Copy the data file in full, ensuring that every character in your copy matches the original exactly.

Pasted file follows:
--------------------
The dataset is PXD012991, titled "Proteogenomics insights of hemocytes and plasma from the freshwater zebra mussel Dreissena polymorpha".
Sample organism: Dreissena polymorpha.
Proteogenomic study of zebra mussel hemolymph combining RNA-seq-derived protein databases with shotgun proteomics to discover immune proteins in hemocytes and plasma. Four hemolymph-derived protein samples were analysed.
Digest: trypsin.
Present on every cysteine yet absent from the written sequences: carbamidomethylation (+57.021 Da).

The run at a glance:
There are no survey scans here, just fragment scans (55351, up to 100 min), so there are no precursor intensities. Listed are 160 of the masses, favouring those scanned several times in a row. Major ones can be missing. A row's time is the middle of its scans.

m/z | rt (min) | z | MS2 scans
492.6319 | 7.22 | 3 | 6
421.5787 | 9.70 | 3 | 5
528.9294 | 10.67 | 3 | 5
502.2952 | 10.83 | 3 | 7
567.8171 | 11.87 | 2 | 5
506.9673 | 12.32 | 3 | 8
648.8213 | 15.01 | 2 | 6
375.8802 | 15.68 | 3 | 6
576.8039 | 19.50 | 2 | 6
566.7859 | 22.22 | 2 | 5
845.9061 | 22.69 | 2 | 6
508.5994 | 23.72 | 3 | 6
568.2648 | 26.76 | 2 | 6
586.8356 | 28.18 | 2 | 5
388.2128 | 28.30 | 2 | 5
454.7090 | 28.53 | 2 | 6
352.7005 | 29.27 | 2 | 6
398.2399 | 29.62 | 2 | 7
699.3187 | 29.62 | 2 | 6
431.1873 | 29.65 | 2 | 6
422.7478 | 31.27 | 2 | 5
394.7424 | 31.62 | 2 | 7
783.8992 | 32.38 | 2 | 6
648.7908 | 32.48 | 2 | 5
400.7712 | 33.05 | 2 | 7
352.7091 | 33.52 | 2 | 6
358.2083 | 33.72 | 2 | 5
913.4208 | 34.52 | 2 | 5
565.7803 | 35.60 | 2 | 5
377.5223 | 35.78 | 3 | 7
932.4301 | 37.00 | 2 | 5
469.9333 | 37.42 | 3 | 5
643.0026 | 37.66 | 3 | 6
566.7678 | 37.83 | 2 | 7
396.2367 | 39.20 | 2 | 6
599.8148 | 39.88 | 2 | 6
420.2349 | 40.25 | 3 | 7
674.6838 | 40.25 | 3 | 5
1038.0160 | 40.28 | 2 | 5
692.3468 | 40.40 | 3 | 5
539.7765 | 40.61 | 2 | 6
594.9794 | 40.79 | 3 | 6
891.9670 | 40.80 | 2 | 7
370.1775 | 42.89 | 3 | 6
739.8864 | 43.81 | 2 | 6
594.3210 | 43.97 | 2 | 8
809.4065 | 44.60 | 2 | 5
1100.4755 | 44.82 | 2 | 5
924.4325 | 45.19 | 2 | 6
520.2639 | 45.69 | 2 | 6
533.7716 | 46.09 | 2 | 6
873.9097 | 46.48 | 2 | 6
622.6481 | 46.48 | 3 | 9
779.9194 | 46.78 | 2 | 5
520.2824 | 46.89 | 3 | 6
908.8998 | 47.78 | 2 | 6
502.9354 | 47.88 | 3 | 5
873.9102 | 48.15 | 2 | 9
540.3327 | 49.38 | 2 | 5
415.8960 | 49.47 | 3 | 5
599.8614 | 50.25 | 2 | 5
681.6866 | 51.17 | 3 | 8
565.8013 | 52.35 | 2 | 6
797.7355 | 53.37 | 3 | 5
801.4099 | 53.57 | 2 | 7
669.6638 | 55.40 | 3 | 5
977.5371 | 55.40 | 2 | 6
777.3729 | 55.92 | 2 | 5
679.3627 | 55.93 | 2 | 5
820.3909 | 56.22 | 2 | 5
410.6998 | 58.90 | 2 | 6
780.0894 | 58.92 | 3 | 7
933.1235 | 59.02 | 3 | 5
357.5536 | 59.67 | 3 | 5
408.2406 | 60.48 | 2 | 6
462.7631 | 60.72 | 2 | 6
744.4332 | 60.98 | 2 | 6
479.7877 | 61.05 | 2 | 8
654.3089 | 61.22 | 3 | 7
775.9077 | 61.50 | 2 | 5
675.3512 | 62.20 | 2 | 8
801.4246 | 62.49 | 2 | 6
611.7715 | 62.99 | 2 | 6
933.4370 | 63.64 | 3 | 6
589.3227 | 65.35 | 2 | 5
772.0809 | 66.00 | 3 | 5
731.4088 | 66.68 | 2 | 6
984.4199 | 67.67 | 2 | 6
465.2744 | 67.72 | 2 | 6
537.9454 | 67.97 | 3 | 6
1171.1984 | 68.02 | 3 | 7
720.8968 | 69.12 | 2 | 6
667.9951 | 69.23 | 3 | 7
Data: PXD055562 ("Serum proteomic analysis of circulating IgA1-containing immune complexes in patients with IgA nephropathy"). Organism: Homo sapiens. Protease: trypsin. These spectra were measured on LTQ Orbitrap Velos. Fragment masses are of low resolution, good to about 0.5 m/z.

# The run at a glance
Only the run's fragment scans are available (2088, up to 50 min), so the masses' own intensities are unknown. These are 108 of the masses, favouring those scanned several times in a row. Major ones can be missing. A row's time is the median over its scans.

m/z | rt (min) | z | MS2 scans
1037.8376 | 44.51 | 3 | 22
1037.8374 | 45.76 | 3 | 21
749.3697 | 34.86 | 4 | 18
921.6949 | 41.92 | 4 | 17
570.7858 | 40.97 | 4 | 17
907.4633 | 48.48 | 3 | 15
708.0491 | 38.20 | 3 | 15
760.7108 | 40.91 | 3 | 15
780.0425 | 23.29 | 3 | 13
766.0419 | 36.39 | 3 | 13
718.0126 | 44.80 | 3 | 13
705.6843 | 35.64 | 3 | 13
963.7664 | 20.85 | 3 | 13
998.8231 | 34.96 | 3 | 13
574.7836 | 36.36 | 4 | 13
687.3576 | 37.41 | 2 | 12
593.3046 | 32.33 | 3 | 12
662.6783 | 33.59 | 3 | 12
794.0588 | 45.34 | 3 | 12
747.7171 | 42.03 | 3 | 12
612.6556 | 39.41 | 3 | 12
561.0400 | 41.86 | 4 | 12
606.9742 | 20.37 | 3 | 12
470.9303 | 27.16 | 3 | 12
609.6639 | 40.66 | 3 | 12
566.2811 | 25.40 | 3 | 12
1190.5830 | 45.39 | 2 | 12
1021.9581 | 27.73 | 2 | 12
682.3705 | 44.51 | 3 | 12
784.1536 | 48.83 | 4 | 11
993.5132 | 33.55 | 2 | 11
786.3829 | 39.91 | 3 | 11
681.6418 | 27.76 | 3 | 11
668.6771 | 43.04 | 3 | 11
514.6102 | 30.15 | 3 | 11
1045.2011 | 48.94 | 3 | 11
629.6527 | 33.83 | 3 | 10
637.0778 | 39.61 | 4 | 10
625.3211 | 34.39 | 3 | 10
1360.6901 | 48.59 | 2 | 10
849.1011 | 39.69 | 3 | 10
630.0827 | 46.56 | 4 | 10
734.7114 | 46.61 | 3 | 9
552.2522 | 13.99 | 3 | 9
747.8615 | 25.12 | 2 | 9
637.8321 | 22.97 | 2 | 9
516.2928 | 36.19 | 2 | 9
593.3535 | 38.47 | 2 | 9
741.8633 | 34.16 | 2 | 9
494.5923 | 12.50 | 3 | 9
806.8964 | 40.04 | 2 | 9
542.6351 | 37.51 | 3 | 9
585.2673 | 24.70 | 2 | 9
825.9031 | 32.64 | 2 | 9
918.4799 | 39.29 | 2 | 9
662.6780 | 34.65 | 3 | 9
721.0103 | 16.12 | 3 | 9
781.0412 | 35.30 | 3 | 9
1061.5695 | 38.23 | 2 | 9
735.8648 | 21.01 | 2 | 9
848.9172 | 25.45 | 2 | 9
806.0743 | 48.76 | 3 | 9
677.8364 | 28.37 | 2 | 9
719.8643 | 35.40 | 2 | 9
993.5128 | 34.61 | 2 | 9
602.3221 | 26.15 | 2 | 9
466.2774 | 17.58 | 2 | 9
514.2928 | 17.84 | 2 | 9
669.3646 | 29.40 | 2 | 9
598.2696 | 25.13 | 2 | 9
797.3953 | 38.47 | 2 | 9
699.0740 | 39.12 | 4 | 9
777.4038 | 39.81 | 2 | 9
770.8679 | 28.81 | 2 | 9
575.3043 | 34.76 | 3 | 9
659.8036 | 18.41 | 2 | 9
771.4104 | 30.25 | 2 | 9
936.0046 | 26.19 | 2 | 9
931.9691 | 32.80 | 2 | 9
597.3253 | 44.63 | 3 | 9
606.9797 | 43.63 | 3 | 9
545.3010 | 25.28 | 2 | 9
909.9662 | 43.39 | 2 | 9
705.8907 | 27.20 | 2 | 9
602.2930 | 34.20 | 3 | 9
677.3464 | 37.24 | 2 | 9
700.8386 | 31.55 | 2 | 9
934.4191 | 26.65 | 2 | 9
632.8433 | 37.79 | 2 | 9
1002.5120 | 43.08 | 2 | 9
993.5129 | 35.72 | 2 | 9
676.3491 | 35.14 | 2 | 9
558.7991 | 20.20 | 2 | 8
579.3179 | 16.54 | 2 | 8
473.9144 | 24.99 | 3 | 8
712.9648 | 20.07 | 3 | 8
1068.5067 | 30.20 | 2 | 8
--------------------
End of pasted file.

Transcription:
The dataset is PXD012991, titled "Proteogenomics insights of hemocytes and plasma from the freshwater zebra mussel Dreissena polymorpha".
Sample organism: Dreissena polymorpha.
Proteogenomic study of zebra mussel hemolymph combining RNA-seq-derived protein databases with shotgun proteomics to discover immune proteins in hemocytes and plasma. Four hemolymph-derived protein samples were analysed.
Digest: trypsin.
Present on every cysteine yet absent from the written sequences: carbamidomethylation (+57.021 Da).

The run at a glance:
There are no survey scans here, just fragment scans (55351, up to 100 min), so there are no precursor intensities. Listed are 160 of the masses, favouring those scanned several times in a row. Major ones can be missing. A row's time is the middle of its scans.

m/z | rt (min) | z | MS2 scans
492.6319 | 7.22 | 3 | 6
421.5787 | 9.70 | 3 | 5
528.9294 | 10.67 | 3 | 5
502.2952 | 10.83 | 3 | 7
567.8171 | 11.87 | 2 | 5
506.9673 | 12.32 | 3 | 8
648.8213 | 15.01 | 2 | 6
375.8802 | 15.68 | 3 | 6
576.8039 | 19.50 | 2 | 6
566.7859 | 22.22 | 2 | 5
845.9061 | 22.69 | 2 | 6
508.5994 | 23.72 | 3 | 6
568.2648 | 26.76 | 2 | 6
586.8356 | 28.18 | 2 | 5
388.2128 | 28.30 | 2 | 5
454.7090 | 28.53 | 2 | 6
352.7005 | 29.27 | 2 | 6
398.2399 | 29.62 | 2 | 7
699.3187 | 29.62 | 2 | 6
431.1873 | 29.65 | 2 | 6
422.7478 | 31.27 | 2 | 5
394.7424 | 31.62 | 2 | 7
783.8992 | 32.38 | 2 | 6
648.7908 | 32.48 | 2 | 5
400.7712 | 33.05 | 2 | 7
352.7091 | 33.52 | 2 | 6
358.2083 | 33.72 | 2 | 5
913.4208 | 34.52 | 2 | 5
565.7803 | 35.60 | 2 | 5
377.5223 | 35.78 | 3 | 7
932.4301 | 37.00 | 2 | 5
469.9333 | 37.42 | 3 | 5
643.0026 | 37.66 | 3 | 6
566.7678 | 37.83 | 2 | 7
396.2367 | 39.20 | 2 | 6
599.8148 | 39.88 | 2 | 6
420.2349 | 40.25 | 3 | 7
674.6838 | 40.25 | 3 | 5
1038.0160 | 40.28 | 2 | 5
692.3468 | 40.40 | 3 | 5
539.7765 | 40.61 | 2 | 6
594.9794 | 40.79 | 3 | 6
891.9670 | 40.80 | 2 | 7
370.1775 | 42.89 | 3 | 6
739.8864 | 43.81 | 2 | 6
594.3210 | 43.97 | 2 | 8
809.4065 | 44.60 | 2 | 5
1100.4755 | 44.82 | 2 | 5
924.4325 | 45.19 | 2 | 6
520.2639 | 45.69 | 2 | 6
533.7716 | 46.09 | 2 | 6
873.9097 | 46.48 | 2 | 6
622.6481 | 46.48 | 3 | 9
779.9194 | 46.78 | 2 | 5
520.2824 | 46.89 | 3 | 6
908.8998 | 47.78 | 2 | 6
502.9354 | 47.88 | 3 | 5
873.9102 | 48.15 | 2 | 9
540.3327 | 49.38 | 2 | 5
415.8960 | 49.47 | 3 | 5
599.8614 | 50.25 | 2 | 5
681.6866 | 51.17 | 3 | 8
565.8013 | 52.35 | 2 | 6
797.7355 | 53.37 | 3 | 5
801.4099 | 53.57 | 2 | 7
669.6638 | 55.40 | 3 | 5
977.5371 | 55.40 | 2 | 6
777.3729 | 55.92 | 2 | 5
679.3627 | 55.93 | 2 | 5
820.3909 | 56.22 | 2 | 5
410.6998 | 58.90 | 2 | 6
780.0894 | 58.92 | 3 | 7
933.1235 | 59.02 | 3 | 5
357.5536 | 59.67 | 3 | 5
408.2406 | 60.48 | 2 | 6
462.7631 | 60.72 | 2 | 6
744.4332 | 60.98 | 2 | 6
479.7877 | 61.05 | 2 | 8
654.3089 | 61.22 | 3 | 7
775.9077 | 61.50 | 2 | 5
675.3512 | 62.20 | 2 | 8
801.4246 | 62.49 | 2 | 6
611.7715 | 62.99 | 2 | 6
933.4370 | 63.64 | 3 | 6
589.3227 | 65.35 | 2 | 5
772.0809 | 66.00 | 3 | 5
731.4088 | 66.68 | 2 | 6
984.4199 | 67.67 | 2 | 6
465.2744 | 67.72 | 2 | 6
537.9454 | 67.97 | 3 | 6
1171.1984 | 68.02 | 3 | 7
720.8968 | 69.12 | 2 | 6
667.9951 | 69.23 | 3 | 7
Data: PXD055562 ("Serum proteomic analysis of circulating IgA1-containing immune complexes in patients with IgA nephropathy"). Organism: Homo sapiens. Protease: trypsin. These spectra were measured on LTQ Orbitrap Velos. Fragment masses are of low resolution, good to about 0.5 m/z.

# The run at a glance
Only the run's fragment scans are available (2088, up to 50 min), so the masses' own intensities are unknown. These are 108 of the masses, favouring those scanned several times in a row. Major ones can be missing. A row's time is the median over its scans.

m/z | rt (min) | z | MS2 scans
1037.8376 | 44.51 | 3 | 22
1037.8374 | 45.76 | 3 | 21
749.3697 | 34.86 | 4 | 18
921.6949 | 41.92 | 4 | 17
570.7858 | 40.97 | 4 | 17
907.4633 | 48.48 | 3 | 15
708.0491 | 38.20 | 3 | 15
760.7108 | 40.91 | 3 | 15
780.0425 | 23.29 | 3 | 13
766.0419 | 36.39 | 3 | 13
718.0126 | 44.80 | 3 | 13
705.6843 | 35.64 | 3 | 13
963.7664 | 20.85 | 3 | 13
998.8231 | 34.96 | 3 | 13
574.7836 | 36.36 | 4 | 13
687.3576 | 37.41 | 2 | 12
593.3046 | 32.33 | 3 | 12
662.6783 | 33.59 | 3 | 12
794.0588 | 45.34 | 3 | 12
747.7171 | 42.03 | 3 | 12
612.6556 | 39.41 | 3 | 12
561.0400 | 41.86 | 4 | 12
606.9742 | 20.37 | 3 | 12
470.9303 | 27.16 | 3 | 12
609.6639 | 40.66 | 3 | 12
566.2811 | 25.40 | 3 | 12
1190.5830 | 45.39 | 2 | 12
1021.9581 | 27.73 | 2 | 12
682.3705 | 44.51 | 3 | 12
784.1536 | 48.83 | 4 | 11
993.5132 | 33.55 | 2 | 11
786.3829 | 39.91 | 3 | 11
681.6418 | 27.76 | 3 | 11
668.6771 | 43.04 | 3 | 11
514.6102 | 30.15 | 3 | 11
1045.2011 | 48.94 | 3 | 11
629.6527 | 33.83 | 3 | 10
637.0778 | 39.61 | 4 | 10
625.3211 | 34.39 | 3 | 10
1360.6901 | 48.59 | 2 | 10
849.1011 | 39.69 | 3 | 10
630.0827 | 46.56 | 4 | 10
734.7114 | 46.61 | 3 | 9
552.2522 | 13.99 | 3 | 9
747.8615 | 25.12 | 2 | 9
637.8321 | 22.97 | 2 | 9
516.2928 | 36.19 | 2 | 9
593.3535 | 38.47 | 2 | 9
741.8633 | 34.16 | 2 | 9
494.5923 | 12.50 | 3 | 9
806.8964 | 40.04 | 2 | 9
542.6351 | 37.51 | 3 | 9
585.2673 | 24.70 | 2 | 9
825.9031 | 32.64 | 2 | 9
918.4799 | 39.29 | 2 | 9
662.6780 | 34.65 | 3 | 9
721.0103 | 16.12 | 3 | 9
781.0412 | 35.30 | 3 | 9
1061.5695 | 38.23 | 2 | 9
735.8648 | 21.01 | 2 | 9
848.9172 | 25.45 | 2 | 9
806.0743 | 48.76 | 3 | 9
677.8364 | 28.37 | 2 | 9
719.8643 | 35.40 | 2 | 9
993.5128 | 34.61 | 2 | 9
602.3221 | 26.15 | 2 | 9
466.2774 | 17.58 | 2 | 9
514.2928 | 17.84 | 2 | 9
669.3646 | 29.40 | 2 | 9
598.2696 | 25.13 | 2 | 9
797.3953 | 38.47 | 2 | 9
699.0740 | 39.12 | 4 | 9
777.4038 | 39.81 | 2 | 9
770.8679 | 28.81 | 2 | 9
575.3043 | 34.76 | 3 | 9
659.8036 | 18.41 | 2 | 9
771.4104 | 30.25 | 2 | 9
936.0046 | 26.19 | 2 | 9
931.9691 | 32.80 | 2 | 9
597.3253 | 44.63 | 3 | 9
606.9797 | 43.63 | 3 | 9
545.3010 | 25.28 | 2 | 9
909.9662 | 43.39 | 2 | 9
705.8907 | 27.20 | 2 | 9
602.2930 | 34.20 | 3 | 9
677.3464 | 37.24 | 2 | 9
700.8386 | 31.55 | 2 | 9
934.4191 | 26.65 | 2 | 9
632.8433 | 37.79 | 2 | 9
1002.5120 | 43.08 | 2 | 9
993.5129 | 35.72 | 2 | 9
676.3491 | 35.14 | 2 | 9
558.7991 | 20.20 | 2 | 8
579.3179 | 16.54 | 2 | 8
473.9144 | 24.99 | 3 | 8
712.9648 | 20.07 | 3 | 8
1068.5067 | 30.20 | 2 | 8